After that much time, Carr was intimately acquainted with the concentration, confidence or composure challenges each diver faced. So when it came time for them to prepare for their big days, he had constructed a "very tailor-made intervention" for each athlete"—important, he notes, because "the Olympics is different than everything else."
Despite his years of experience with U.S. Olympic teams, Carr says that if he got a call tomorrow to help out with the 2012 team he would think twice about it, fearing that not having been there all along could make him more of a detriment and distraction than an asset. Gray agrees that history is key in relationships between athletes and their sports psychologists. After her psychologist of a few years changed positions Gray started working with someone new. It was tough, Gray says, to form a new relationship with someone lacking the history and deep knowledge of her previous challenges and successes that her former psychologist had.
On the other hand, Gray notes, the athlete must be willing to develop the relationship. "It does take time and commitment," she says. "And it's a two-way street; it's hard to release your emotions and allow someone into your personal life and tell them I do this before a competition and not worry they'll think you're crazy."
Nevertheless, a coach has even more history with an athlete, and it falls to coaches to implement a lot of the mental training. The key is to push athletes beyond their mental comfort levels, allowing them to fail sometimes, but not to break them, Gould says. This can build mental toughness seen in many elite athletes, but for coaches to do this successfully takes skill and individual knowledge.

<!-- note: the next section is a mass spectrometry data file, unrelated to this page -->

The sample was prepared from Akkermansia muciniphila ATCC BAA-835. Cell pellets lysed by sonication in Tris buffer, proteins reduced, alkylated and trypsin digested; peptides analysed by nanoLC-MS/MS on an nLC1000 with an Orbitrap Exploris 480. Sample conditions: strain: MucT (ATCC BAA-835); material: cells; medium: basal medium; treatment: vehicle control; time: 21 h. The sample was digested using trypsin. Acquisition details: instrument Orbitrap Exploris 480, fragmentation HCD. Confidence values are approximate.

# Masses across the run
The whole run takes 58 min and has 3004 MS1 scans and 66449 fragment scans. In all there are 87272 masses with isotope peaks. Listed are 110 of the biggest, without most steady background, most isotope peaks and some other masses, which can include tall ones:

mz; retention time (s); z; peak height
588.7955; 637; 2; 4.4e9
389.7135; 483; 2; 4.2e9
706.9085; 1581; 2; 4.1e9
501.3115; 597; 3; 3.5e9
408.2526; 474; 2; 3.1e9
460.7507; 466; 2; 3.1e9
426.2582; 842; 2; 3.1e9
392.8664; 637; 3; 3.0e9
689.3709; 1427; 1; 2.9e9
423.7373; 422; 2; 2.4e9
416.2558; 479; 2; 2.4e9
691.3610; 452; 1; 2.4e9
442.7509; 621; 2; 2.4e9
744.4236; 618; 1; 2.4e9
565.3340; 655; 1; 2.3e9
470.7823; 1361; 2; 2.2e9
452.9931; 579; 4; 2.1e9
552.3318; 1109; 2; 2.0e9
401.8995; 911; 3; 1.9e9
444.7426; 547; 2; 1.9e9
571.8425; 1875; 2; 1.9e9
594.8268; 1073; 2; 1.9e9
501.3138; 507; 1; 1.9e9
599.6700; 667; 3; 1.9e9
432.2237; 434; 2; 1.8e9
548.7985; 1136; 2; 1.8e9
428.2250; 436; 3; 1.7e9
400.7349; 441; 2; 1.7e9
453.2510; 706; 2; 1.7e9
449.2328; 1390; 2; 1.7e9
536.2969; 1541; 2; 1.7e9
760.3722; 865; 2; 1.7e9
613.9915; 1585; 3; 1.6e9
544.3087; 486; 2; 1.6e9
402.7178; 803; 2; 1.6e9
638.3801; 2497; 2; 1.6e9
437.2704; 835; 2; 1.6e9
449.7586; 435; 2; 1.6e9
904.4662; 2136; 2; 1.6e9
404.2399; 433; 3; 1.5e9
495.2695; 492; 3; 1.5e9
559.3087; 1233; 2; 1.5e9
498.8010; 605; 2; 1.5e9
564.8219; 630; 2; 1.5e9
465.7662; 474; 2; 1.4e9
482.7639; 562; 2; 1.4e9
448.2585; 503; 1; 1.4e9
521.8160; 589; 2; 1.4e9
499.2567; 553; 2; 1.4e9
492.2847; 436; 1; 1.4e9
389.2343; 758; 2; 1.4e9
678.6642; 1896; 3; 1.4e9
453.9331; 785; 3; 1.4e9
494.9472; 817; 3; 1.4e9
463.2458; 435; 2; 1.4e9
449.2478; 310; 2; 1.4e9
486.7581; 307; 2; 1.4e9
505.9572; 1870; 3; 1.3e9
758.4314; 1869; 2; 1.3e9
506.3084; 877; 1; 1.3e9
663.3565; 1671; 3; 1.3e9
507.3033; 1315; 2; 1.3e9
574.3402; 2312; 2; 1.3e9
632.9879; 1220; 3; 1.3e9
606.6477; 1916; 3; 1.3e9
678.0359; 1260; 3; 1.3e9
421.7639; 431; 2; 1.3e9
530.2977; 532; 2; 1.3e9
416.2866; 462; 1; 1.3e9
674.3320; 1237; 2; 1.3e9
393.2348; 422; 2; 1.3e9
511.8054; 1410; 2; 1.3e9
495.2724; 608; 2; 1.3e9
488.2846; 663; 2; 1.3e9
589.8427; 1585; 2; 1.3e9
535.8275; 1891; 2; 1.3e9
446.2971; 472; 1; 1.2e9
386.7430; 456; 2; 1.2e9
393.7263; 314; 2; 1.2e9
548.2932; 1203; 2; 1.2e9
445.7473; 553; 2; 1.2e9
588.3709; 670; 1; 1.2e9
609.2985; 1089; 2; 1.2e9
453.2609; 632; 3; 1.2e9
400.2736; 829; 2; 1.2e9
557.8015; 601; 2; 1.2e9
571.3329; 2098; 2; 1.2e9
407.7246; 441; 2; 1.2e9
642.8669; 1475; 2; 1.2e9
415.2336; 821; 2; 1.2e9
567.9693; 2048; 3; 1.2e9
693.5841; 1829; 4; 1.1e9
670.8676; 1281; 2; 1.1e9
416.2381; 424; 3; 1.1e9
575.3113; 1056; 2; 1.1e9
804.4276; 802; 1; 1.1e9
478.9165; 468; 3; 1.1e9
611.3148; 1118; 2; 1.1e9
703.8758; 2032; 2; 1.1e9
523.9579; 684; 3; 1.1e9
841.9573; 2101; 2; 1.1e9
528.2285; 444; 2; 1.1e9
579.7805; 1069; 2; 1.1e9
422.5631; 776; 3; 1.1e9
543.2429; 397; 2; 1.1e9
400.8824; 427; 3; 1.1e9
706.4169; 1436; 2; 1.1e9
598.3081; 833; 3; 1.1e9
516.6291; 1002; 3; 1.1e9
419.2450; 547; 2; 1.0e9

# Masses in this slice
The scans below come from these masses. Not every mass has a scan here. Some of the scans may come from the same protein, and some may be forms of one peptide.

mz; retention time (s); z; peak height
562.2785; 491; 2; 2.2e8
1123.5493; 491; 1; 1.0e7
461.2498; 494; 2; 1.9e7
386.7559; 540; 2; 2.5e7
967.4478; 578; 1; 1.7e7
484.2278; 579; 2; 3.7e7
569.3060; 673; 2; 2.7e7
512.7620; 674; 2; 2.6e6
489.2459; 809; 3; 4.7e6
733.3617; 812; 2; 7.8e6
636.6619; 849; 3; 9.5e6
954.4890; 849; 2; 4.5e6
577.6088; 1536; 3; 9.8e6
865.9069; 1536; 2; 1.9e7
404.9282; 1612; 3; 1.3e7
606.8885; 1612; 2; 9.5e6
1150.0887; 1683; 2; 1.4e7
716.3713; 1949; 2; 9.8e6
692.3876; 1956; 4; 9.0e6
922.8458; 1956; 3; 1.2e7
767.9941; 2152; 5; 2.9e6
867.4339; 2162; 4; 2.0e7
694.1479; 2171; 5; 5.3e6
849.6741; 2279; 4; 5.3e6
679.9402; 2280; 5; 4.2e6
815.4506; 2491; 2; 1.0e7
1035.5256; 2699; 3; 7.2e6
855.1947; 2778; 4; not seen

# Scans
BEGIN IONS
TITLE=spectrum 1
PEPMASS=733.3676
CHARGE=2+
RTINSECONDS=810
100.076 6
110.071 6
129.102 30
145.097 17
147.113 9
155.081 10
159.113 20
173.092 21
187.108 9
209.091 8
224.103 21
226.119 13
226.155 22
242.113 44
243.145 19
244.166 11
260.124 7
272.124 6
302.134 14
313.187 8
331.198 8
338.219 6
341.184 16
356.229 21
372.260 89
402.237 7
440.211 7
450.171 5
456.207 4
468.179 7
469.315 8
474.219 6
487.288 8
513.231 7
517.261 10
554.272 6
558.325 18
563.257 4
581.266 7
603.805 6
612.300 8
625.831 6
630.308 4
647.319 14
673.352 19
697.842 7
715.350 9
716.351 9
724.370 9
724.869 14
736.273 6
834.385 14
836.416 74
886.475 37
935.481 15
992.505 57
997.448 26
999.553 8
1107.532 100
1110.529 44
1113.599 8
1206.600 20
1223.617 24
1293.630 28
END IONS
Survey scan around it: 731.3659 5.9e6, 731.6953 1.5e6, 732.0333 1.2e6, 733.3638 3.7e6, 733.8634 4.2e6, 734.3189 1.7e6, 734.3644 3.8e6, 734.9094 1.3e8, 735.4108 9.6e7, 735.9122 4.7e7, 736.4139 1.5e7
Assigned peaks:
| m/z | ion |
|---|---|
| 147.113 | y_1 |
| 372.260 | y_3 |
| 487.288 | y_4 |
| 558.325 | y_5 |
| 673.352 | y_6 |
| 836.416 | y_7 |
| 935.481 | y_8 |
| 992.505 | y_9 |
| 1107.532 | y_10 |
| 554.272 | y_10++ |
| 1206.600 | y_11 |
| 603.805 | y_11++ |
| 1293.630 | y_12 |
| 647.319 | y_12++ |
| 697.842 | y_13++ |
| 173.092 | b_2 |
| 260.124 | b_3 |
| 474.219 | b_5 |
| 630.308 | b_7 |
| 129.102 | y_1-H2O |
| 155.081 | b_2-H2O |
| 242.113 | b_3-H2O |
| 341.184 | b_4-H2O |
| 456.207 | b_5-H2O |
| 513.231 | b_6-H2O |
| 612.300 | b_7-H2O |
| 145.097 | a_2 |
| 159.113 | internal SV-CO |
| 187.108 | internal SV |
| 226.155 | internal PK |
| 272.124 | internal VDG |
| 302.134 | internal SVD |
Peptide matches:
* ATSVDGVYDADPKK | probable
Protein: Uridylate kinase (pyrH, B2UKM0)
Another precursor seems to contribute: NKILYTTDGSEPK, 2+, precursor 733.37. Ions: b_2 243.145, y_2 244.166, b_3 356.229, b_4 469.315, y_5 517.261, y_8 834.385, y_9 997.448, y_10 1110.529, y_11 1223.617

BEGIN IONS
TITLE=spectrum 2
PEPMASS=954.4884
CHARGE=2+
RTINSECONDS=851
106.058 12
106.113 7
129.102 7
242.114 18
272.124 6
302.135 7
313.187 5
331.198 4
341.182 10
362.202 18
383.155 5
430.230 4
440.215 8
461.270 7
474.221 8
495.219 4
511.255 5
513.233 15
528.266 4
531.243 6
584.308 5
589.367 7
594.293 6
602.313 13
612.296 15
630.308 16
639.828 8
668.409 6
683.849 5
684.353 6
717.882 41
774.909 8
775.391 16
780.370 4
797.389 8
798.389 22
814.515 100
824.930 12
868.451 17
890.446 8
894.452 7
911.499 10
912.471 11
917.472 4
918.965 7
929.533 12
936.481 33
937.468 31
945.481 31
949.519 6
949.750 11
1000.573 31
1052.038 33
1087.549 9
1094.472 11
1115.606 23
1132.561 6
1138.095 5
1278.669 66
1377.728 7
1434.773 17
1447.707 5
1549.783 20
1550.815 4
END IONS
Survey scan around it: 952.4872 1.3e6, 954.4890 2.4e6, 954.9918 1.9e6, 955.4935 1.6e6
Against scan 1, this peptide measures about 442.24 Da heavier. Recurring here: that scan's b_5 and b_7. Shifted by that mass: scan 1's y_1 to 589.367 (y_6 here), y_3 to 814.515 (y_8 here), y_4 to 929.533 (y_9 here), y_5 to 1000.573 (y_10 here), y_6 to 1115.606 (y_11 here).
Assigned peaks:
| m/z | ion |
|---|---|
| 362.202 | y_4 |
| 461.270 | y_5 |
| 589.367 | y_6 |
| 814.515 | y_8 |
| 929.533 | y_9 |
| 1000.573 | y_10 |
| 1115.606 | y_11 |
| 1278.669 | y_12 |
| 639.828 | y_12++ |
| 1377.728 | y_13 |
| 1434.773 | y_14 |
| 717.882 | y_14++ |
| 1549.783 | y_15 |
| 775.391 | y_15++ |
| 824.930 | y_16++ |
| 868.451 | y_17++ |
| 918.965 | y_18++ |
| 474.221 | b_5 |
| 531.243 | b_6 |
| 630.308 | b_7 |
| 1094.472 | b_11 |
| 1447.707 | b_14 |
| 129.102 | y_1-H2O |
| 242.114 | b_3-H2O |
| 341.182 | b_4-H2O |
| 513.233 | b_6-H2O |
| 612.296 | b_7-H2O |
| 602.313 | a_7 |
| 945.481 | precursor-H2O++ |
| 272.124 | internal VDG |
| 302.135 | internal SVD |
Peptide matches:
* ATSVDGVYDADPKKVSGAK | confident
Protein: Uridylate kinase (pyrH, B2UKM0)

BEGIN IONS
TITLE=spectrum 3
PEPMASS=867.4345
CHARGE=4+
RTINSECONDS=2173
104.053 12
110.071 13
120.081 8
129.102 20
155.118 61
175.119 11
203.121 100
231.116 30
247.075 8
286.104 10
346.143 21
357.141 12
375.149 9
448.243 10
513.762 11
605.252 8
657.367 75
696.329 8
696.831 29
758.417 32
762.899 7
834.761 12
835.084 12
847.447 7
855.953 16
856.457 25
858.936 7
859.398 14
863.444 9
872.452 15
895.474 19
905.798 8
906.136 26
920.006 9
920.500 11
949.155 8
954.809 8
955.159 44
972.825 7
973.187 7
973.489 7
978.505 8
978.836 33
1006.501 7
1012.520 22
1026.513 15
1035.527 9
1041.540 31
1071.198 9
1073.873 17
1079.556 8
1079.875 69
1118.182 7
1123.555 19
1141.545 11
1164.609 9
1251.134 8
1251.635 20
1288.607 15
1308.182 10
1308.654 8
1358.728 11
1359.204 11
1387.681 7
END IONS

Special mental preparation is needed to soar at the lofty Olympics, "It's a lot of emotion, it's a lot of energy, it's a lot of pieces," Carr says. And "If you fall short of your goals, how do you manage that?" Sure enough, sports psychologists have further broadened their scope by helping athletes after their event. A team loss in a close soccer game might be tough, but how does a psychologist help a diver or a gymnast regain composure after a single mistake that they know could have just cost them a medal? That's where the mental toughness training comes in, AASP's Wrisberg says. "Mentally tough athletes are really good at making adjustments and doing them quickly. They look for a lesson in it, and if there's none, they move on," he says. "Otherwise, it's a downward spiral, and it gets pretty ugly."
Taking training to the next level
Widening sports psychology beyond individual athlete training still involves a lot of trial and error. Despite a wealth of scientific papers being published on everything from parents of young tennis players to competitive college teams, studies of truly elite athletes are relatively few and far between. That leaves most sports psychologists to craft their own approaches, rather than work from an industry standard. "We have to use the artistic nature of our profession," Carr says.
The field is spotty on a global scale. Although many pro and Olympic—and even college—teams in the U.S. and other wealthier countries work extensively with sports psychologists, most teams across the world do not have this luxury. One of the biggest challenges facing the field, however, is that it's nearly impossible to measure results. Athletes can report what they were thinking and how they felt, and those answers can be measured against the competitive results. But Gould says that's not good enough. Brain-imaging studies are likely to be the next step in improving the mental game. With a peek into high-performers' brain activity, sports psychology and coaches might be able to learn some of the secrets to success—and then try to teach these ways of thinking to other athletes.